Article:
Restaurant Business Continuity

If you run a restaurant your business continuity plans need to ensure you keep your paying clients happy and your premises available.

A recent request on LinkedIn for business continuity advice for restaurants and catering outlets went completely unanswered, so we decided to respond by collating the information for this article.  It includes a case study of a restaurant fire, general business continuity advice, some security issues for consideration and links to sample plans.

When you think about it, running a restaurant is a constant exercise in business continuity management.   Most usually, a restaurant business is in a public place and invites unknown people onto the premises all day every day.  It generally has staff working on shifts as well as those working office hours, relies on information technology for ordering, stock management and administration, and has a decent supply chain to consider.

And, given there are so many  of them, you’d think that Google would have a lot of advice for anyone seeking business continuity for restaurant management, wouldn’t you?  But specifically tailored information is actually quite scarce.  For ease, we’ve collaged a lot of it here in one place.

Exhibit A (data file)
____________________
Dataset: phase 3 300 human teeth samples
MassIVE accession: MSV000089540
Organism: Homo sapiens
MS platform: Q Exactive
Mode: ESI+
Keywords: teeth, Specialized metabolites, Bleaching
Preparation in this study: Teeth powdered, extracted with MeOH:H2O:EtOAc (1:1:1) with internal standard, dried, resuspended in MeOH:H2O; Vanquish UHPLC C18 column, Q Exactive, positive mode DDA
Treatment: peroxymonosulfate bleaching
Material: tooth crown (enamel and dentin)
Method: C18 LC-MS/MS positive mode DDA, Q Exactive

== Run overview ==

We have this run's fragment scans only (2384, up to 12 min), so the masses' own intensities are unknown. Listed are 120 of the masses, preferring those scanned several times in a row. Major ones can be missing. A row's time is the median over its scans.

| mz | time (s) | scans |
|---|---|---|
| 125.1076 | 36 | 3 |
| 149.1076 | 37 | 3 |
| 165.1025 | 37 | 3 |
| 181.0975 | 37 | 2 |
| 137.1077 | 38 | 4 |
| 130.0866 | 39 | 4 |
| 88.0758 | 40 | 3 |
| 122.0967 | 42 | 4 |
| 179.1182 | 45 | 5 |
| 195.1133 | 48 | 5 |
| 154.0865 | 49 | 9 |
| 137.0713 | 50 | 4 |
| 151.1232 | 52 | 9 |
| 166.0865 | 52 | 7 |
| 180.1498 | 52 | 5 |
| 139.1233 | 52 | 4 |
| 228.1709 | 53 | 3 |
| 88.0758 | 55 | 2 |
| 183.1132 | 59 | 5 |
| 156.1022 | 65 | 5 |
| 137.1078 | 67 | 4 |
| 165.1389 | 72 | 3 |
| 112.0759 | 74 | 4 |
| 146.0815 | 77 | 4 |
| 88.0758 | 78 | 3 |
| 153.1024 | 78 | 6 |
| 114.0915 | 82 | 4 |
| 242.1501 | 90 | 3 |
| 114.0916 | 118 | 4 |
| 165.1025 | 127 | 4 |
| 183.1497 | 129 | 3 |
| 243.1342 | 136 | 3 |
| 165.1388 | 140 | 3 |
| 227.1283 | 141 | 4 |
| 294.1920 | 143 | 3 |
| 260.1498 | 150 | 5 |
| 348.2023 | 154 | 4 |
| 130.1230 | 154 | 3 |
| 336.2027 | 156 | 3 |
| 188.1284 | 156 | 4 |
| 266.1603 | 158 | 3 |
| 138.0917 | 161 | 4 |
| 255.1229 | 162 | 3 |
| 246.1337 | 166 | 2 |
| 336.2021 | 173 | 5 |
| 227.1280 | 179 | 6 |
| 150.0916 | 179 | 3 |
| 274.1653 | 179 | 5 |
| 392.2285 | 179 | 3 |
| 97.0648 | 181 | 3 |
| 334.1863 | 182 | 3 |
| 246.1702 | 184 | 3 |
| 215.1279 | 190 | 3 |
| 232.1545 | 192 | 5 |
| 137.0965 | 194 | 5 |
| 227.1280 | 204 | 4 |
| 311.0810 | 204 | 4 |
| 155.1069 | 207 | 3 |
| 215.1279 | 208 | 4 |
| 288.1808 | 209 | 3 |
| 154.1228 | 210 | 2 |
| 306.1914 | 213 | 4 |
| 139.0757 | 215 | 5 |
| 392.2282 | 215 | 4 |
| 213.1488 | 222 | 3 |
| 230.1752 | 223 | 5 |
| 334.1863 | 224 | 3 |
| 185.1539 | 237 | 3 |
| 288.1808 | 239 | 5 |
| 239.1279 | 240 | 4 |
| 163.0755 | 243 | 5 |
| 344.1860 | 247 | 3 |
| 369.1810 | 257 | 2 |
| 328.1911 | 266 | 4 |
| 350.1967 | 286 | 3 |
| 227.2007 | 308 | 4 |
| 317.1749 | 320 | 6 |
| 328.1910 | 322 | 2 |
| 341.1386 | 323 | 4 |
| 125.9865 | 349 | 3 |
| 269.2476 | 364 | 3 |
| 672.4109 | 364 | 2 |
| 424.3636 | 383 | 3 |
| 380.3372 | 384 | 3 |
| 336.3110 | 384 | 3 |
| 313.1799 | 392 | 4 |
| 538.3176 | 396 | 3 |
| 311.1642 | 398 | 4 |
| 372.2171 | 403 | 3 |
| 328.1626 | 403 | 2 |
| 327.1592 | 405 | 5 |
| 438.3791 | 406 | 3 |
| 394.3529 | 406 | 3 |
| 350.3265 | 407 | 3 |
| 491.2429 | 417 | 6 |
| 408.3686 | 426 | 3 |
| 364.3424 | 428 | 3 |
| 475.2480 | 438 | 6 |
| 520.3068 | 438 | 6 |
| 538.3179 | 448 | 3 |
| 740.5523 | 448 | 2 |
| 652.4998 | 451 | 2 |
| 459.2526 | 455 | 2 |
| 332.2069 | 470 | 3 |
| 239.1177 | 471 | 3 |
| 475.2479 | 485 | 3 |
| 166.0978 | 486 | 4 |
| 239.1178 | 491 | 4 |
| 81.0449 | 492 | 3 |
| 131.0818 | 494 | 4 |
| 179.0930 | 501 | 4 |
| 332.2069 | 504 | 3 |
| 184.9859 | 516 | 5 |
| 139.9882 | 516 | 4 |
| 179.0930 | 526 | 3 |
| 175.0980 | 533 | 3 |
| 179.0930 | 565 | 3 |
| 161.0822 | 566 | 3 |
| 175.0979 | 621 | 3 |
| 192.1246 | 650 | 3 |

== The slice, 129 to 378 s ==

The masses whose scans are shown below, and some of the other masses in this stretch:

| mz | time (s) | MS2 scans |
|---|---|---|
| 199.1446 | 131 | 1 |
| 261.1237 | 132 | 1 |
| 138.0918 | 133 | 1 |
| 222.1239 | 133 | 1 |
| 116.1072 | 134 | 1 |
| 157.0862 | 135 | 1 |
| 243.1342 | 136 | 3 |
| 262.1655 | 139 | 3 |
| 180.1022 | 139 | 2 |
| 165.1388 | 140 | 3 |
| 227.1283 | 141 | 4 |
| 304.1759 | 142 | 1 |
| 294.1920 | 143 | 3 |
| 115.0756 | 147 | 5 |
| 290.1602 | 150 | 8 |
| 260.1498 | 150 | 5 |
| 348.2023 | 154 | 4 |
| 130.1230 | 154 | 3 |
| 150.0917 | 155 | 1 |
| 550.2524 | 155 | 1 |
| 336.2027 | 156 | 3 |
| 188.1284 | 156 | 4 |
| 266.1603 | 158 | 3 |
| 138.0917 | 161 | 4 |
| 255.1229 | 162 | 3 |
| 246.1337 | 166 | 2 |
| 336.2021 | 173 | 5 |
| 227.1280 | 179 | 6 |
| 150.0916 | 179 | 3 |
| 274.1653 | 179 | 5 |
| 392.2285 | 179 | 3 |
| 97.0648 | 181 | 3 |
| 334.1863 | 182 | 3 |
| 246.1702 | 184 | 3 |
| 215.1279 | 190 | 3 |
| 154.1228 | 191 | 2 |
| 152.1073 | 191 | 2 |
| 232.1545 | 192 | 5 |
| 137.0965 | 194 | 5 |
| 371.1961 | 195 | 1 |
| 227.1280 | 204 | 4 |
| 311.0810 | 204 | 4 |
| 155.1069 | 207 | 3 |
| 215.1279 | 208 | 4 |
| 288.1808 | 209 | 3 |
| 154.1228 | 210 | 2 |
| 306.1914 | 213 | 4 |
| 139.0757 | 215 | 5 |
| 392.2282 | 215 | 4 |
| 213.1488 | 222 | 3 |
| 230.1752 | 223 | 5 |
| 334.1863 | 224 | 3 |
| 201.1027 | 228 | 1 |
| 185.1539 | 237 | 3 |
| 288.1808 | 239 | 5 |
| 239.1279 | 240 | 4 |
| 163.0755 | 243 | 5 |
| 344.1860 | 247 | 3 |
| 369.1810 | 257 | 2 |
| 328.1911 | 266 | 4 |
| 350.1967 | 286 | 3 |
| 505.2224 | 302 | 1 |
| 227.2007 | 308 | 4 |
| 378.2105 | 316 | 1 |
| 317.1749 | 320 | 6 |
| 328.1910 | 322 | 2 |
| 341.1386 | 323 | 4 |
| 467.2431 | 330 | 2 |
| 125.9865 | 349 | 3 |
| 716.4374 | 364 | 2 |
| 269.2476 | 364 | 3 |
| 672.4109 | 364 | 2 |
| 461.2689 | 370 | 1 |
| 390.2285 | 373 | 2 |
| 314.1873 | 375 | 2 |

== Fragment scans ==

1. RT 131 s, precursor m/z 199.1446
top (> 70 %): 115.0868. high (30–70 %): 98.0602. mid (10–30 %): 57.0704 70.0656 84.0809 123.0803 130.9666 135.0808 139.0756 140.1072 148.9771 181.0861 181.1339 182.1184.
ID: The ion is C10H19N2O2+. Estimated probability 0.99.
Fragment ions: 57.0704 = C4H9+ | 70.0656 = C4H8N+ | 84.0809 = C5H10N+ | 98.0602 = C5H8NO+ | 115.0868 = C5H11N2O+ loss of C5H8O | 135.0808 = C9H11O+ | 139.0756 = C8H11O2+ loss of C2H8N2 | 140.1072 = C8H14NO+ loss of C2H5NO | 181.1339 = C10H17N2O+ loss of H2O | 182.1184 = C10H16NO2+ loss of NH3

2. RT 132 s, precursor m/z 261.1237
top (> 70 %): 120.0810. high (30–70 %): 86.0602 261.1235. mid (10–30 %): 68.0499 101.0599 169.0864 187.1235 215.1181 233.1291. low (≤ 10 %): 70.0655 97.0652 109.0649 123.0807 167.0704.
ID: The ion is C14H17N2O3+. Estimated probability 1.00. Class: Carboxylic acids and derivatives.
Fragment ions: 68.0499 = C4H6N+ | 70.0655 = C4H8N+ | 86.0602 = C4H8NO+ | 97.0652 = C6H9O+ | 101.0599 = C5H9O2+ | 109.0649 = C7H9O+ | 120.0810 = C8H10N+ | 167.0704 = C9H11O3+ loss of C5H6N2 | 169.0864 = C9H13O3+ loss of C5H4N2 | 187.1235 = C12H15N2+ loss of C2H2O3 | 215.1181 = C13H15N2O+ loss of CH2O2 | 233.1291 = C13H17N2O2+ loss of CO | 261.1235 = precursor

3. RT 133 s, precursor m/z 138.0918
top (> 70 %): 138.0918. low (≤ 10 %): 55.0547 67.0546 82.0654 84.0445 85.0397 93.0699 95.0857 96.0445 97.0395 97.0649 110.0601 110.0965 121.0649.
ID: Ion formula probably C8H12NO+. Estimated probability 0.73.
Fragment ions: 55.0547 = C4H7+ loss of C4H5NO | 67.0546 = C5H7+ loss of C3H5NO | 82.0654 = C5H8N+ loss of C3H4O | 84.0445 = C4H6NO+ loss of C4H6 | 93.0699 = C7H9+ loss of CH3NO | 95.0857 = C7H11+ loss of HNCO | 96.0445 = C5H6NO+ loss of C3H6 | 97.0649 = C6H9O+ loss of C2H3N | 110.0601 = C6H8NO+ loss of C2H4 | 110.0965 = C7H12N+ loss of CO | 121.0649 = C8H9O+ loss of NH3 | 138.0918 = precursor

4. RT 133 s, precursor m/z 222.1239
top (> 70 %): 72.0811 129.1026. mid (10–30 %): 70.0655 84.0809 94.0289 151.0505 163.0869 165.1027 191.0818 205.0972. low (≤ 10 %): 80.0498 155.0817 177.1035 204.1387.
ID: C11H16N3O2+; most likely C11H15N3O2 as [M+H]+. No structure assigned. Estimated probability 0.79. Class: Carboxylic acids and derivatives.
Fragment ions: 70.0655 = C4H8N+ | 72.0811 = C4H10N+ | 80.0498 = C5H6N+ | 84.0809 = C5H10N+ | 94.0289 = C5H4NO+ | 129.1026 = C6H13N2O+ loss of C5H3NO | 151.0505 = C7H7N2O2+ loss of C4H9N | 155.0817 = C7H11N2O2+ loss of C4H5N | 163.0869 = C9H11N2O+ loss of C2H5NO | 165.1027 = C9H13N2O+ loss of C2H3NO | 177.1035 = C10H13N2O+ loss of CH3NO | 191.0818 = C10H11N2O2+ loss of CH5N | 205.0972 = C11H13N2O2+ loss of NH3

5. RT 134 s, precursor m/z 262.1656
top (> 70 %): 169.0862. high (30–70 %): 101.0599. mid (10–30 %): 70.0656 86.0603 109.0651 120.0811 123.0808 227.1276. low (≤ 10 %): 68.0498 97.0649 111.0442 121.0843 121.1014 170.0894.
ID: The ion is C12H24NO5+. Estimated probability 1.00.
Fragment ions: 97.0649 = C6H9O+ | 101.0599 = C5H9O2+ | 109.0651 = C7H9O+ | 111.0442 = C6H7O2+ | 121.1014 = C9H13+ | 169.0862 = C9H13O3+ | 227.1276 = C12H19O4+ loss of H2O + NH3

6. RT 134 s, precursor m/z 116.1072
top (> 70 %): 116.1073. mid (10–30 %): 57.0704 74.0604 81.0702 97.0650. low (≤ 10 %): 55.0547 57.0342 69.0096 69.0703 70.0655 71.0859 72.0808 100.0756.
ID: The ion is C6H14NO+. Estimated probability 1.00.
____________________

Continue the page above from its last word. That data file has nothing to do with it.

We also point out that there are business opportunities for restaurants in terms of supportin the business continuity plans of businesses in your area.  If you can provide catering facilities or  a recovery location to a large local business as part of their business continuity plans, you may be able to charge a small retainer for the service or agree a good rate for services that you can provide for them in advance of any issues occurring.

Restaurants can make use of all general business continuity advice: it’s usually created to work for any business, including catering, customer facing and public service establishments.  So advice such as BS25999, ISO22301 and any number of books on Amazon are available; browsing websites like this one, which is aimed at those looking for more straightforward advice is also useful.  Key areas to consider might include:

  • Front of house systems
  • Back of house systems
  • Information technology (computer and telecom based systems)
  • Engineering technology (kit and equipment)
  • Supply chain continuity
  • Staff availability
  • Contingency strategies
  • Insurance

You will also need to consider issues specific to your industry. For example:

  • Legal regulations
  • Local obligations
  • Food safety
  • Customer service management
  • Booking systems
  • Shift workers
  • Local health departments

Do a quick google search and subscribe to get alerts from your local and national organisations for:

  • Food safety news
  • Health protection agencies
  • Local authority
  • Google alerts – customise what you want sent to your inbox on an immediate, daily or weekly basis

Other very specific information to support your efforts is also available.  Though some of the following is created by public service organisations in a particular country, the advice is relevant for nearly everyone.